Less than a month into Russia’s savage invasion of Ukraine, Alina and Scott Stubbs still sit in disbelief as they watch the news from their cozy living room in Milford.
Scott’s mother, Bobbi, sums up the feeling in the room succinctly. “We just feel helpless,” she says.
Alina, who grew up in the city of Kharkiv in northeast Ukraine, tries to contact her family and friends regularly. Her mother and sister, who live in Kharkiv, were able to evacuate on a train to Lviv, the largest city in western Ukraine, near the border with Poland, but they aren’t sure where they’ll go from there.
“They told me how scary the train station was––so many people pushing and trying to get on what could have been the last train,” Alina says.
Other family members are too scared to leave or feel unable to travel.
“My great-aunt cannot walk, so she feels trapped in her fifth-floor apartment,” Alina shares. Another family member is staying with her.
“My friends are all trying to decide what to do. It is scary to stay, but it is also scary to leave and not know where you will end up,” she says.
As of March 10, nearly 2 million refugees fleeing Ukraine had escaped to neighboring countries. According to the United Nations, Poland has taken in 1.4 million refugees, with another million people scattered across other countries, including Hungary, Slovakia, Romania, Moldova and Belarus. Volunteers and aid organizations are working at the borders to help as people arrive, often with only what they could carry.
Alina spent most of her childhood living in Kharkiv, which she remembers as a bustling university city with green parks, the Kharkiv State Academic Opera and Ballet Theatre, and beautiful cathedrals. Kharkiv is the second-largest city in Ukraine, with an estimated population of 1.4 million people in 2021, according to Ukraine state statistics.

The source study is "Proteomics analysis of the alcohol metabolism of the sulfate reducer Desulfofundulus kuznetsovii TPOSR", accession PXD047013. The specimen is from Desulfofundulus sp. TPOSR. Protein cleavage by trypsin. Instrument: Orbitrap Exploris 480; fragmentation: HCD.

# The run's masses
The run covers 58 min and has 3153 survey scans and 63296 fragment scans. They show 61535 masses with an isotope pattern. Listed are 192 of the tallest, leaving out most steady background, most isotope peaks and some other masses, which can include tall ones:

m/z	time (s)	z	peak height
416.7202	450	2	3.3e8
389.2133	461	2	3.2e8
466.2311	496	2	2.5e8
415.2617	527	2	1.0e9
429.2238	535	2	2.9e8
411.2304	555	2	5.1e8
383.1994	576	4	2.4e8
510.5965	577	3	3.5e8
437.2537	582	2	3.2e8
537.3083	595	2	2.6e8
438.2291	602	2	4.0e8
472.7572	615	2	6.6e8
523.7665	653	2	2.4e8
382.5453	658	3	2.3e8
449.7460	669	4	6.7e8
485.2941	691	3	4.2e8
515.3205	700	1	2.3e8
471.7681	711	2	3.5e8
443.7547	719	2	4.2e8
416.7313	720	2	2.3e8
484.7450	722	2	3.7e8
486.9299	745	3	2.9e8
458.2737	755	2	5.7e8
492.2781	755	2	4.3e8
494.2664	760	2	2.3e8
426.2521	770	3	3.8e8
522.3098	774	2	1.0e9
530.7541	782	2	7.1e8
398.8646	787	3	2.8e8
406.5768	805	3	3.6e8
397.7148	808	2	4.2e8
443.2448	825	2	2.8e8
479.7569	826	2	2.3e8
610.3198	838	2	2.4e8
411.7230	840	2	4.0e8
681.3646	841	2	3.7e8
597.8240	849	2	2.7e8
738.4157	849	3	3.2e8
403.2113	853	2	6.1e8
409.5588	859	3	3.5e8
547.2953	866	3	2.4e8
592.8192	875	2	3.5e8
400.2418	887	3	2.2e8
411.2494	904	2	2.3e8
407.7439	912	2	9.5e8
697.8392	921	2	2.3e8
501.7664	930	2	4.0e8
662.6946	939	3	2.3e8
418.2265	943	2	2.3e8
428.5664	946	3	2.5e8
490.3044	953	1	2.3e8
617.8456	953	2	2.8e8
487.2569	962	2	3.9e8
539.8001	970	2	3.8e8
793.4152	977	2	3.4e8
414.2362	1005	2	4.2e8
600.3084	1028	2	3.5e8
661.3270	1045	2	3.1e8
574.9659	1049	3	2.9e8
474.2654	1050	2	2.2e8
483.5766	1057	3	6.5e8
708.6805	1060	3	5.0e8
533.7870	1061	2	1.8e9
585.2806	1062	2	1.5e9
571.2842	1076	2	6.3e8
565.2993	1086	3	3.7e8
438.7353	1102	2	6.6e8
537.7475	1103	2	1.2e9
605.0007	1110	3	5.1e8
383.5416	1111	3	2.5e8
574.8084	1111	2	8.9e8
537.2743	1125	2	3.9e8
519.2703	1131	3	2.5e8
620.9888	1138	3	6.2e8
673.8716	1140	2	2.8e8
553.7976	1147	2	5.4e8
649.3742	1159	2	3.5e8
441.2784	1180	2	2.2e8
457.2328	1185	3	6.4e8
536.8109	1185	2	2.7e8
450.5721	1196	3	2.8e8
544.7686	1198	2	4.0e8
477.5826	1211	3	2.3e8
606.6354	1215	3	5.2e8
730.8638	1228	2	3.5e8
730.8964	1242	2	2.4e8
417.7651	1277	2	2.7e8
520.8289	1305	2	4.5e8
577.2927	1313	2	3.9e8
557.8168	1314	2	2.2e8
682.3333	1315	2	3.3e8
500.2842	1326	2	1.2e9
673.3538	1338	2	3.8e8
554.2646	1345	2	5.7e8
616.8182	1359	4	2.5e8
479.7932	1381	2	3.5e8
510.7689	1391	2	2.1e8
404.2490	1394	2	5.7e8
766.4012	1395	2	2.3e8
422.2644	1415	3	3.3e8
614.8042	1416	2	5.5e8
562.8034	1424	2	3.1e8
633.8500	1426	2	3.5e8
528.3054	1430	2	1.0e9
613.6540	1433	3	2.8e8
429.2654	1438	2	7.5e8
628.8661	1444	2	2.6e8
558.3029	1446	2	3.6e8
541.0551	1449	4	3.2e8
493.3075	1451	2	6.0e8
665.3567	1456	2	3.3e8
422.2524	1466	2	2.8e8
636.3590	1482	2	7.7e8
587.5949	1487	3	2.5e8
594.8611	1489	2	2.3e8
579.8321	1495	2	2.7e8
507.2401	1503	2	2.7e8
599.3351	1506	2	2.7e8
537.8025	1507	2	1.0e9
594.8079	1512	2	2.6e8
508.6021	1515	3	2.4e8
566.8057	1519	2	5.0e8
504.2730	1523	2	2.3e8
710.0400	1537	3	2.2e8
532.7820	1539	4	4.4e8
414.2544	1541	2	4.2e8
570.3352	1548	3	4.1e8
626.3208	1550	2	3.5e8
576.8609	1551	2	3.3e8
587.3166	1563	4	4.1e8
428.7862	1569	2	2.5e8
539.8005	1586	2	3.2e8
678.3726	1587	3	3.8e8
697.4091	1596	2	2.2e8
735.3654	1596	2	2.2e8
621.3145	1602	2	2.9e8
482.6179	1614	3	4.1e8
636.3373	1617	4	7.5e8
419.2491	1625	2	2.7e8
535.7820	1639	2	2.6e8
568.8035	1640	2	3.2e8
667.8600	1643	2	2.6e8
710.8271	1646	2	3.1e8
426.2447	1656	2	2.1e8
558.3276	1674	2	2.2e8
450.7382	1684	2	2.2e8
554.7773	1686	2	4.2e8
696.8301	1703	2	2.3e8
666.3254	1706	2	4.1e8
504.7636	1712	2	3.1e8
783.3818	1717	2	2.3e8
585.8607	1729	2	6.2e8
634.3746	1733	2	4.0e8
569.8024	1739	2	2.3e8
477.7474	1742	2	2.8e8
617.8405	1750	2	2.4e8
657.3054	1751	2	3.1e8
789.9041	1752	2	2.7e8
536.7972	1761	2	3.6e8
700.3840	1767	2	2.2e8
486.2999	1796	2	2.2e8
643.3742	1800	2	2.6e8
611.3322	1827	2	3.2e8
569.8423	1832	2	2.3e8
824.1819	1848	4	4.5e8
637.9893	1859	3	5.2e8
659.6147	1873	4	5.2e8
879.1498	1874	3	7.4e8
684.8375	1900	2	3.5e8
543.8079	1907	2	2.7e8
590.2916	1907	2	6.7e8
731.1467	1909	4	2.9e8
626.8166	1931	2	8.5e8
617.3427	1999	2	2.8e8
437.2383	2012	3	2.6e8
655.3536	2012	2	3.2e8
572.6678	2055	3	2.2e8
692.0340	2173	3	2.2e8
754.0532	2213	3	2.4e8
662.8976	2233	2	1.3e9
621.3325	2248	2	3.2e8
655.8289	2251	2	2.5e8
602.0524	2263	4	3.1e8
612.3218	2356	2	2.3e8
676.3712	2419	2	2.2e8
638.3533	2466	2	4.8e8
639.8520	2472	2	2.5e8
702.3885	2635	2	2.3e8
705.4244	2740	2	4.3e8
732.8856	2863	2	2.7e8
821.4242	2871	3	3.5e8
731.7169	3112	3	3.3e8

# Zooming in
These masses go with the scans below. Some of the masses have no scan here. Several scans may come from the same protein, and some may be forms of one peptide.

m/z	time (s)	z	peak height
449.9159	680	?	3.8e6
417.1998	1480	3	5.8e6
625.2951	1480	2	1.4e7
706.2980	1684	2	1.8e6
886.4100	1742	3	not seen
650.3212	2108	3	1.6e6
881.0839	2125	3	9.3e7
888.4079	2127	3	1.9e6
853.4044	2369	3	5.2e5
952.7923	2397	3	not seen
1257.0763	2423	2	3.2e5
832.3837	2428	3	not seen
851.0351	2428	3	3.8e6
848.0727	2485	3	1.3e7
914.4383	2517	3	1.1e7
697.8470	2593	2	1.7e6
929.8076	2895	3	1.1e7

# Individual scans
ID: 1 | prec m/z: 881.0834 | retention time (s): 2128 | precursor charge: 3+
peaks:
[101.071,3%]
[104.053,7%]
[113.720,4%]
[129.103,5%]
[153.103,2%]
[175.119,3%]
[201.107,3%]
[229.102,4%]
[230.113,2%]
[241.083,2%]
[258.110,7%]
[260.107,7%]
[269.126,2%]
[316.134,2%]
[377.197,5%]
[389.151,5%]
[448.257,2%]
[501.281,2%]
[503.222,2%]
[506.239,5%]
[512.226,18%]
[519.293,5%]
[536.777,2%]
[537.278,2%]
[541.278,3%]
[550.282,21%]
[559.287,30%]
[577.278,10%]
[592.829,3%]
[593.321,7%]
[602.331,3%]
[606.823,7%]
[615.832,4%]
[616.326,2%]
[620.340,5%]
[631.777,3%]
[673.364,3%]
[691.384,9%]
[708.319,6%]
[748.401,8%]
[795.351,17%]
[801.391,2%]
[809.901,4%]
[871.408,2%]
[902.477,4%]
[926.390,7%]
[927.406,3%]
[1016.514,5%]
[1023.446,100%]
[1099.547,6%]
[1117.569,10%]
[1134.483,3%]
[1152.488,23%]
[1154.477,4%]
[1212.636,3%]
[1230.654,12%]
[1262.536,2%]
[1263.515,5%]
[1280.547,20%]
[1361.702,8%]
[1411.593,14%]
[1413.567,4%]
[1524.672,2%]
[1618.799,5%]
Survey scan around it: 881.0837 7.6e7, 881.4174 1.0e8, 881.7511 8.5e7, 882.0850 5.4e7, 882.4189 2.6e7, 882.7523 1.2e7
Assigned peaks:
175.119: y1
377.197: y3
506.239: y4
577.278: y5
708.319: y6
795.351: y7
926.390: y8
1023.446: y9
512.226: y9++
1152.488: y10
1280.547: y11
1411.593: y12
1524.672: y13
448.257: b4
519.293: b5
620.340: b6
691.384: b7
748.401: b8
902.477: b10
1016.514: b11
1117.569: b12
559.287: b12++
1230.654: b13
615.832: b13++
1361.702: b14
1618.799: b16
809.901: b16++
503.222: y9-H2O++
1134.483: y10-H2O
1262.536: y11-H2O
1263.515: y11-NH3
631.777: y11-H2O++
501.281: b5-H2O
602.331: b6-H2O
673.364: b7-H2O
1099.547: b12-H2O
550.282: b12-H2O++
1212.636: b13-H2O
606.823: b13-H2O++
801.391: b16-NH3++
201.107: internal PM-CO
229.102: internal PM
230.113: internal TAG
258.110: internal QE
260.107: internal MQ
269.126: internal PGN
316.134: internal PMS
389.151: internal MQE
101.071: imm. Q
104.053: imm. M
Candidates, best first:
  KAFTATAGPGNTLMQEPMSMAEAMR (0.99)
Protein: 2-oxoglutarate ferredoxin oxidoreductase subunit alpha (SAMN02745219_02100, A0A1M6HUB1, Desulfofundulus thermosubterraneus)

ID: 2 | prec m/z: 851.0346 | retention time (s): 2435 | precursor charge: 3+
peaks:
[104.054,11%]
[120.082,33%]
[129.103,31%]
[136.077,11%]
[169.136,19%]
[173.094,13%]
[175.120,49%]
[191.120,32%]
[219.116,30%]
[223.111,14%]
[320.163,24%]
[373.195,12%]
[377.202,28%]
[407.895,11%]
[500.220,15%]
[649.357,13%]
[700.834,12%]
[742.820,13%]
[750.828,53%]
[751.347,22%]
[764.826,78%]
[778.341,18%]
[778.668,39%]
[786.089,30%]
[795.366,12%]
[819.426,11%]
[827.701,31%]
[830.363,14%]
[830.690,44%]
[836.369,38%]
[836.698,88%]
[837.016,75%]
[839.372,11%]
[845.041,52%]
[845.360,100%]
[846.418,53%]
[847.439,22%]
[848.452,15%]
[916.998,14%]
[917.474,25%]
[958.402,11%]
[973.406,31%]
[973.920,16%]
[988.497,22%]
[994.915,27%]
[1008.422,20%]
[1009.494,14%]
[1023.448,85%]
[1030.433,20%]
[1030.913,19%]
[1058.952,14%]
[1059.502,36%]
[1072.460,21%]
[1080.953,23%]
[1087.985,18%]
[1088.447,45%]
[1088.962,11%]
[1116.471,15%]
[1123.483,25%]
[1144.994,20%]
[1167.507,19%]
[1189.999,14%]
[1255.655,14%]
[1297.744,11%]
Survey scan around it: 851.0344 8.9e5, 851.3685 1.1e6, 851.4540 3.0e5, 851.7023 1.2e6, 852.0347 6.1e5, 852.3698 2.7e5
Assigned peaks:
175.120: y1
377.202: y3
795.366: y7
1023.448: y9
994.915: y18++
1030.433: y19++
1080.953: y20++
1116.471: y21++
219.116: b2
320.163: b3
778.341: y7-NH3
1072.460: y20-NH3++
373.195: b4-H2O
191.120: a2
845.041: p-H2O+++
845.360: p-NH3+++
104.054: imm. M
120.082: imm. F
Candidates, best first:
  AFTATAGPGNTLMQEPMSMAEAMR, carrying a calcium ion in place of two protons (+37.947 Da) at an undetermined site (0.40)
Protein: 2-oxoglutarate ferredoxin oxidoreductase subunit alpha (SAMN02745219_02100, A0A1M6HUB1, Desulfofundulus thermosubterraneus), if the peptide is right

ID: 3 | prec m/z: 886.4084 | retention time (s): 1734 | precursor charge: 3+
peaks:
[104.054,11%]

It is not far from the Russian border and was one of the first major cities targeted by Russian advances. According to BBC News as of March 10, hundreds of injuries and dozens of civilian deaths have been reported in Kharkiv as Russians shell the city. The video reports show a city that has turned into a ghost town as many residents have fled.
Alina first traveled to southern Delaware on a J-1 work visa in the summer of 2009, landing at Cold Stone Creamery (closed in 2019) and Lewes Fishhouse. In 2010, she decided to return to Rehoboth and found work in a deli, where she met Scott Stubbs.
“We clicked right away,” Scott recalls. “Then she went back to Ukraine at the end of the summer, and I was pretty upset.”
He later visited Alina in Ukraine, staying for three months and proposing. When he returned home, he began the paperwork. They were married in 2011.
When the phone rang at 4 a.m. on February 24, they knew the news couldn’t be good.
“My sister called, and she says, ‘It happened. Russia has invaded,’” Alina recalls. “My heart just stopped.”
Scott, Alina and Bobbi say they knew it was a possibility, but they never expected this.
“I don’t think anyone really thought it would happen or people would have evacuated sooner,” Scott says. “Ever since that call, we have been consumed by it. The news is always on now.”
Encouraged by her employers and co-workers at Ocean Atlantic Sotheby’s in Rehoboth Beach, Alina launched a fundraiser for Razom for Ukraine, a nonprofit human rights organization that supports Ukraine’s pursuit of a democratic society.
“My employers, Kathleen Schell and Justin Healy, have been so supportive and offered to match the donations made by Ocean Atlantic Sotheby’s [group]. We are all trying to do what we can to help Ukraine,” she says.
She set her goal at $1,000 but quickly surpassed it. She later upped the goal to $10,000 and recently topped that as well.
“It has been encouraging to see the response and see how Americans want to help Ukraine, but there is still more that needs to be done to help the Ukrainian people,” she says.
She encourages people to donate to reputable organizations on the ground in Ukraine and neighboring countries to help relocate as many people as possible. She also suggests people call their U.S. senators and representatives to express support for sending additional aid to Ukraine.
“My hope is that somehow this war is stopped quickly,” Alina says. “I do not know what the future holds, but I am hopeful. I am proud of the spirit of Ukrainians. Now people know where Ukraine is on the map, and I hope the support lasts even after the war.”
To contribute to her fundraiser, go to facebook.com/donate and search for “Alina’s fundraiser for Razom for Ukraine.”
To learn more about Razom for Ukraine’s emergency response, visit razomforukraine.org.